Late summer is a time when vegetable growers spend much of their time harvesting produce. Many growers, however, also find it is necessary to apply pesticides. All pesticides label state a preharvest interval (PHI) on the label. This is the amount of time, in days, between the time the fruit is sprayed with a pesticides and the time it can be harvested. That is, after a pesticide is applied to a vegetable crop, a specific amount of days must pass before the fruit is harvested. This article will breifly describe how PHIs are determined, give some examples of PHIs and list a couple of questions about PHIs. I have used examples of vegetable crops and fungicides, however, the same concepts apply to apply to all pesticides and all produce. The reason the US EPA determines PHIs is to ensure that produce that is consumed does not have unsafe pesticide residues. The first step in determining a[Read More…]

Figure 3. The fungus on this senescent female pumpkin flower (Choanephora sp.) is growing on a flower which did not develop properly.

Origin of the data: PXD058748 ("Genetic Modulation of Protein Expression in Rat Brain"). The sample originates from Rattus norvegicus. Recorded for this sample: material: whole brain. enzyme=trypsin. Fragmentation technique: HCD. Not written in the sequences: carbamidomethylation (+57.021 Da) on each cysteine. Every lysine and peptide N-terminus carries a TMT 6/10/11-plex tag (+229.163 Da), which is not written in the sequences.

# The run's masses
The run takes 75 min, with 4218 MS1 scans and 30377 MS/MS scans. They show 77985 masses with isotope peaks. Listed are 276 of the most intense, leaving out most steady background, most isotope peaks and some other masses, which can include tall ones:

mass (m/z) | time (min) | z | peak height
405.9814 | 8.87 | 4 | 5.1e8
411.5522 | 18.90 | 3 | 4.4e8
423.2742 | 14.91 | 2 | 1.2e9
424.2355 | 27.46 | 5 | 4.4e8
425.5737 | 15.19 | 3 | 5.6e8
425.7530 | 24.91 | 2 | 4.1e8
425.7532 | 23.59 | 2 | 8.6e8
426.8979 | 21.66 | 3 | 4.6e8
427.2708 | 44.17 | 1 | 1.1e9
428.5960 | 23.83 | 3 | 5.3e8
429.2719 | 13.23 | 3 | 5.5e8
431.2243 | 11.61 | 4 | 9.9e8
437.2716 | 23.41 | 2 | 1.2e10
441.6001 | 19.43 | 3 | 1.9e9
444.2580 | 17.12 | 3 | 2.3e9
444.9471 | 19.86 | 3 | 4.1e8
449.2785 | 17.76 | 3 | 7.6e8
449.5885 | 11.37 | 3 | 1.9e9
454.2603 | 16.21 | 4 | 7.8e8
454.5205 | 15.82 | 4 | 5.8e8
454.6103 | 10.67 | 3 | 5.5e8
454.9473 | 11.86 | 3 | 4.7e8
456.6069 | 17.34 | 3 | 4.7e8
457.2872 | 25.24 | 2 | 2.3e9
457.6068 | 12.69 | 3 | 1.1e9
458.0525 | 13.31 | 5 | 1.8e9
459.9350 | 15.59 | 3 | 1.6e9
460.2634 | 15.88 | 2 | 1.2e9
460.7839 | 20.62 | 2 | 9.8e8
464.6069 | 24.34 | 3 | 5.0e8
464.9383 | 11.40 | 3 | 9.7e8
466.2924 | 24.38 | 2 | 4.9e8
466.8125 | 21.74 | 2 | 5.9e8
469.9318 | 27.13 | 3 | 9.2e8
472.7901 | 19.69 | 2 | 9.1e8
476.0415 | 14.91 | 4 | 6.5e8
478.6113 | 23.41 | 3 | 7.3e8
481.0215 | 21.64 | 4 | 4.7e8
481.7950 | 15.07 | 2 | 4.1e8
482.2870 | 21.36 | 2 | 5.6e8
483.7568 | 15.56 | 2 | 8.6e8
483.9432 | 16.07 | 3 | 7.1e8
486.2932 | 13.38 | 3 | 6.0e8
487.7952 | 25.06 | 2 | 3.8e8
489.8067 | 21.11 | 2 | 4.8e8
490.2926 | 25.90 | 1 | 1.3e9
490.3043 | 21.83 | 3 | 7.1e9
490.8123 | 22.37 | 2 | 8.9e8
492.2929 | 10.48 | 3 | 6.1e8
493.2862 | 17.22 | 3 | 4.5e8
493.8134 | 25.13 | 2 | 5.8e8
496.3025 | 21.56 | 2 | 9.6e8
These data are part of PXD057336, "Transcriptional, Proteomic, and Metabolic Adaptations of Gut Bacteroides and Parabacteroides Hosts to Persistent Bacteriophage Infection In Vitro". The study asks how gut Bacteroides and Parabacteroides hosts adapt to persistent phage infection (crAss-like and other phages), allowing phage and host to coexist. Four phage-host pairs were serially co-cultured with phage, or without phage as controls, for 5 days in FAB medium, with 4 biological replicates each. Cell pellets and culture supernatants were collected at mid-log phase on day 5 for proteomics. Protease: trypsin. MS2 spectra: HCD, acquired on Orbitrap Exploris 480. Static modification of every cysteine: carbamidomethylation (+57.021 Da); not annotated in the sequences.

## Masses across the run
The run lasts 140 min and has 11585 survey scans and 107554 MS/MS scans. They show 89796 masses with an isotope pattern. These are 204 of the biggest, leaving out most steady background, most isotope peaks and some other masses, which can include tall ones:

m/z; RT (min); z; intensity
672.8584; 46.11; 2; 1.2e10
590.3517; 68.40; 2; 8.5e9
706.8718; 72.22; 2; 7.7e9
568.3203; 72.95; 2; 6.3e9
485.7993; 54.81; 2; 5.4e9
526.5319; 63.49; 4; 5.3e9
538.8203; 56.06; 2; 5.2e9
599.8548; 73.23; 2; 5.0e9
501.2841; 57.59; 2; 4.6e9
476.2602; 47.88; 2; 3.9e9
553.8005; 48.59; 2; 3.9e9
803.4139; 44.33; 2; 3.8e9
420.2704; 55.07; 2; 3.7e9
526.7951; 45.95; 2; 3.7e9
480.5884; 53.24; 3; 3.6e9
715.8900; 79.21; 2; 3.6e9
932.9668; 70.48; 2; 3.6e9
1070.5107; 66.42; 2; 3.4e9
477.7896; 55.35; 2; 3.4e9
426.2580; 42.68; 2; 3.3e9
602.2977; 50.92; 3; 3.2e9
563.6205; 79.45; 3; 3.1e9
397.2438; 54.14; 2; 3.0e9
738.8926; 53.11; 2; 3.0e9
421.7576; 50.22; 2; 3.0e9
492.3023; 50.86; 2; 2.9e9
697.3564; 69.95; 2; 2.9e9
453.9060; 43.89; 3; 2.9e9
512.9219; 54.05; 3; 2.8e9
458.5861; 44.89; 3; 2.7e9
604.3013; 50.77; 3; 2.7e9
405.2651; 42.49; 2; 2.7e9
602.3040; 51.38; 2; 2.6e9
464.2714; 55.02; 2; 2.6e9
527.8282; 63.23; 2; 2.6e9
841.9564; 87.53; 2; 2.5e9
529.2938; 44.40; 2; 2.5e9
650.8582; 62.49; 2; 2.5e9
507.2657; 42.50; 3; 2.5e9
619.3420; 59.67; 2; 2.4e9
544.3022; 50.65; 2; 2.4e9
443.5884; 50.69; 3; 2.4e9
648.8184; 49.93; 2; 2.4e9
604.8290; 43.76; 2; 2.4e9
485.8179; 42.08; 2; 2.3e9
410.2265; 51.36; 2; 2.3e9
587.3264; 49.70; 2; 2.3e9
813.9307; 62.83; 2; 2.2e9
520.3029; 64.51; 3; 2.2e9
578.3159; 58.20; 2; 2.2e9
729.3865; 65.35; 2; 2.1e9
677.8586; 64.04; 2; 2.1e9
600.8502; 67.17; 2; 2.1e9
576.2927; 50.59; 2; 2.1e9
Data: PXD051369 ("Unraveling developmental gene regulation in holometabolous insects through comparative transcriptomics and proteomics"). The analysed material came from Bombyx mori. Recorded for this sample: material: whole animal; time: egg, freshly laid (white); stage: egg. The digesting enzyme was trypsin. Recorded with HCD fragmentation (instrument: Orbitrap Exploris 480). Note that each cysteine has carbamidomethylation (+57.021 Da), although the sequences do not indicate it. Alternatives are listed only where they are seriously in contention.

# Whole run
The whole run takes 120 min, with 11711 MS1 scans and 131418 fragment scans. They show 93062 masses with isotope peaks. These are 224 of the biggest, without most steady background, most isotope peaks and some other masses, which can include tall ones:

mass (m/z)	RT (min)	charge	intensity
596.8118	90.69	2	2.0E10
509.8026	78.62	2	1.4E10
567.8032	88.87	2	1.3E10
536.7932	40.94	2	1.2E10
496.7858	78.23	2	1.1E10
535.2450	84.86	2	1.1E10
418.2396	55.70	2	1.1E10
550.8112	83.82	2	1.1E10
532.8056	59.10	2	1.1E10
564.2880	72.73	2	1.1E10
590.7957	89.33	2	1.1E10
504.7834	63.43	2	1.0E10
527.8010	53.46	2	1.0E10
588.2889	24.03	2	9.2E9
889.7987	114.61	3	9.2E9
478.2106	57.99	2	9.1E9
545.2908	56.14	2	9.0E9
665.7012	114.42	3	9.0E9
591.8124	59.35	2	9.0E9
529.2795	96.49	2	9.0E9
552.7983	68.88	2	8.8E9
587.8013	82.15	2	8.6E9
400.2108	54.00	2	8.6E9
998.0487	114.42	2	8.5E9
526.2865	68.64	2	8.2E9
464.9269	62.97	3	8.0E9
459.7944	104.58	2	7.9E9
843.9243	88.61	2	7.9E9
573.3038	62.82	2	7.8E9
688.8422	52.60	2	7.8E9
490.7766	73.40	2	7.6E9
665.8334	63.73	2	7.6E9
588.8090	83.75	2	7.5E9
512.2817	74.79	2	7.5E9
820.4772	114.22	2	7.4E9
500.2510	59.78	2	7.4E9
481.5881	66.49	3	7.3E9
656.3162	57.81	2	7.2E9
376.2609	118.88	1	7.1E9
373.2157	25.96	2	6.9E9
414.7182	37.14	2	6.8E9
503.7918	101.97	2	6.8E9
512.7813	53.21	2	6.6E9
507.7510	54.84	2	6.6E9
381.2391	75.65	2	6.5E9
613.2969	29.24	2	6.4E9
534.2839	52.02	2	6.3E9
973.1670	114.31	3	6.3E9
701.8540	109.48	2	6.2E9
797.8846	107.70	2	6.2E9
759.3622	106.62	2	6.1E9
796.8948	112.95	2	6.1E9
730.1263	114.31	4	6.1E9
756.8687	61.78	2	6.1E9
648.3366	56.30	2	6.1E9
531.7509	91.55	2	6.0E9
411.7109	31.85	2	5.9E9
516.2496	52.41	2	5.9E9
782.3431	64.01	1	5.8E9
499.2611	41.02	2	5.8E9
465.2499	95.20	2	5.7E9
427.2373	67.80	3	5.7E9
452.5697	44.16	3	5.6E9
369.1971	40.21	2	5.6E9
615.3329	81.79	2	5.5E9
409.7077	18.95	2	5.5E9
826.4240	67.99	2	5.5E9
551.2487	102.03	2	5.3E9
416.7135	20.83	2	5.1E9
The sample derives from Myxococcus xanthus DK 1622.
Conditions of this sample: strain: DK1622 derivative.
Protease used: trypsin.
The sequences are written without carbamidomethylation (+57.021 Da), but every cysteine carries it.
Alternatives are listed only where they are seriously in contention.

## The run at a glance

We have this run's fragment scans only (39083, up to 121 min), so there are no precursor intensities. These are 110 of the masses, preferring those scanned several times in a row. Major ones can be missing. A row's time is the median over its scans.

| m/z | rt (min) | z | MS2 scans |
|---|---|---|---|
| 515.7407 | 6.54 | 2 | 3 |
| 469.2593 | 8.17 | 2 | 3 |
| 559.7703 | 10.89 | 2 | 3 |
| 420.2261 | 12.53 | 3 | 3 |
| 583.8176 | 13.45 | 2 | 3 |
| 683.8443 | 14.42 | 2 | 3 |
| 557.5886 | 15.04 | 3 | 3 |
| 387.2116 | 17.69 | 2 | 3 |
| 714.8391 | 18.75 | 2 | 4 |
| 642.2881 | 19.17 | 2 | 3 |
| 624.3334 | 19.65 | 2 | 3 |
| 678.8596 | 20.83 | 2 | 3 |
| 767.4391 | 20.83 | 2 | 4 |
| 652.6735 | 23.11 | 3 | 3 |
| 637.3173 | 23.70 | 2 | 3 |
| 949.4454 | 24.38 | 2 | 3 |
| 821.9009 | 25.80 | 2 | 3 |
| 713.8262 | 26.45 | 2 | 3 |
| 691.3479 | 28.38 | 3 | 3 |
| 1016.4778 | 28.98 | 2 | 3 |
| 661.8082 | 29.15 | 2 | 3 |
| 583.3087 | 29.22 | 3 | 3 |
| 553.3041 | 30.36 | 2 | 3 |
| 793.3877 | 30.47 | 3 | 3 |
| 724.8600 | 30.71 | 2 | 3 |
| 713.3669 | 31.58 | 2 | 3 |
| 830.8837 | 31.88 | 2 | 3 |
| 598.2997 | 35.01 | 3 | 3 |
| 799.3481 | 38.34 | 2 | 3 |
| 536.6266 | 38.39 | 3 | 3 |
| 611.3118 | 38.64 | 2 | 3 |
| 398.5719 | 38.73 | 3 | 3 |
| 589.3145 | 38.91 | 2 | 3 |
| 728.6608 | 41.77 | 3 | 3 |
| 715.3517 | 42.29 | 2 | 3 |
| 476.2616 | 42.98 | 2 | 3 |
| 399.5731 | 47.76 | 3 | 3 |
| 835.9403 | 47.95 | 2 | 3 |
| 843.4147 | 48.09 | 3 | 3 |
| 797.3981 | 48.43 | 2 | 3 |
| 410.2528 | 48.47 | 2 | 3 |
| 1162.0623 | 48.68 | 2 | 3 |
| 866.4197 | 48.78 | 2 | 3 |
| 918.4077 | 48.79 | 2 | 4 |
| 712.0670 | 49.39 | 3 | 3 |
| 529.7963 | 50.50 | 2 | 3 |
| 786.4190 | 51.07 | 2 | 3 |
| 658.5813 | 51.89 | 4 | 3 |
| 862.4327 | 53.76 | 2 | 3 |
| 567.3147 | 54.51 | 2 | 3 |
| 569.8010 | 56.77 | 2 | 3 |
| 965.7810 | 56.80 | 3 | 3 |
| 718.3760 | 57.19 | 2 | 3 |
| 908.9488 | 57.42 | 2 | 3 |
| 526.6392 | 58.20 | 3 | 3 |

There has been some concern about poor fruit set in pumpkin fields that otherwise have healthy vigorous vines. This summer we have experienced above normal temperatures for much of the pumpkin fruit set season and I suspect that has played a role. This article will consider temperature as well as other factors that influence pumpkin fruit set. In order for fruit set to take place, male and female flowers must be open on the same day, pollinating insects must be active, the plant must not be too stressed and it must have an adequate level of carbohydrates. Growers can influence some of these conditions. High temperatures promote death of female pumpkin flowers while still in the bud stage. Varieties differ in the their sensitivity to high temperatures. To determine whether flowers have died early in development requires close inspection of the pumpkin vine. An aborted bud often dries up and[Read More…]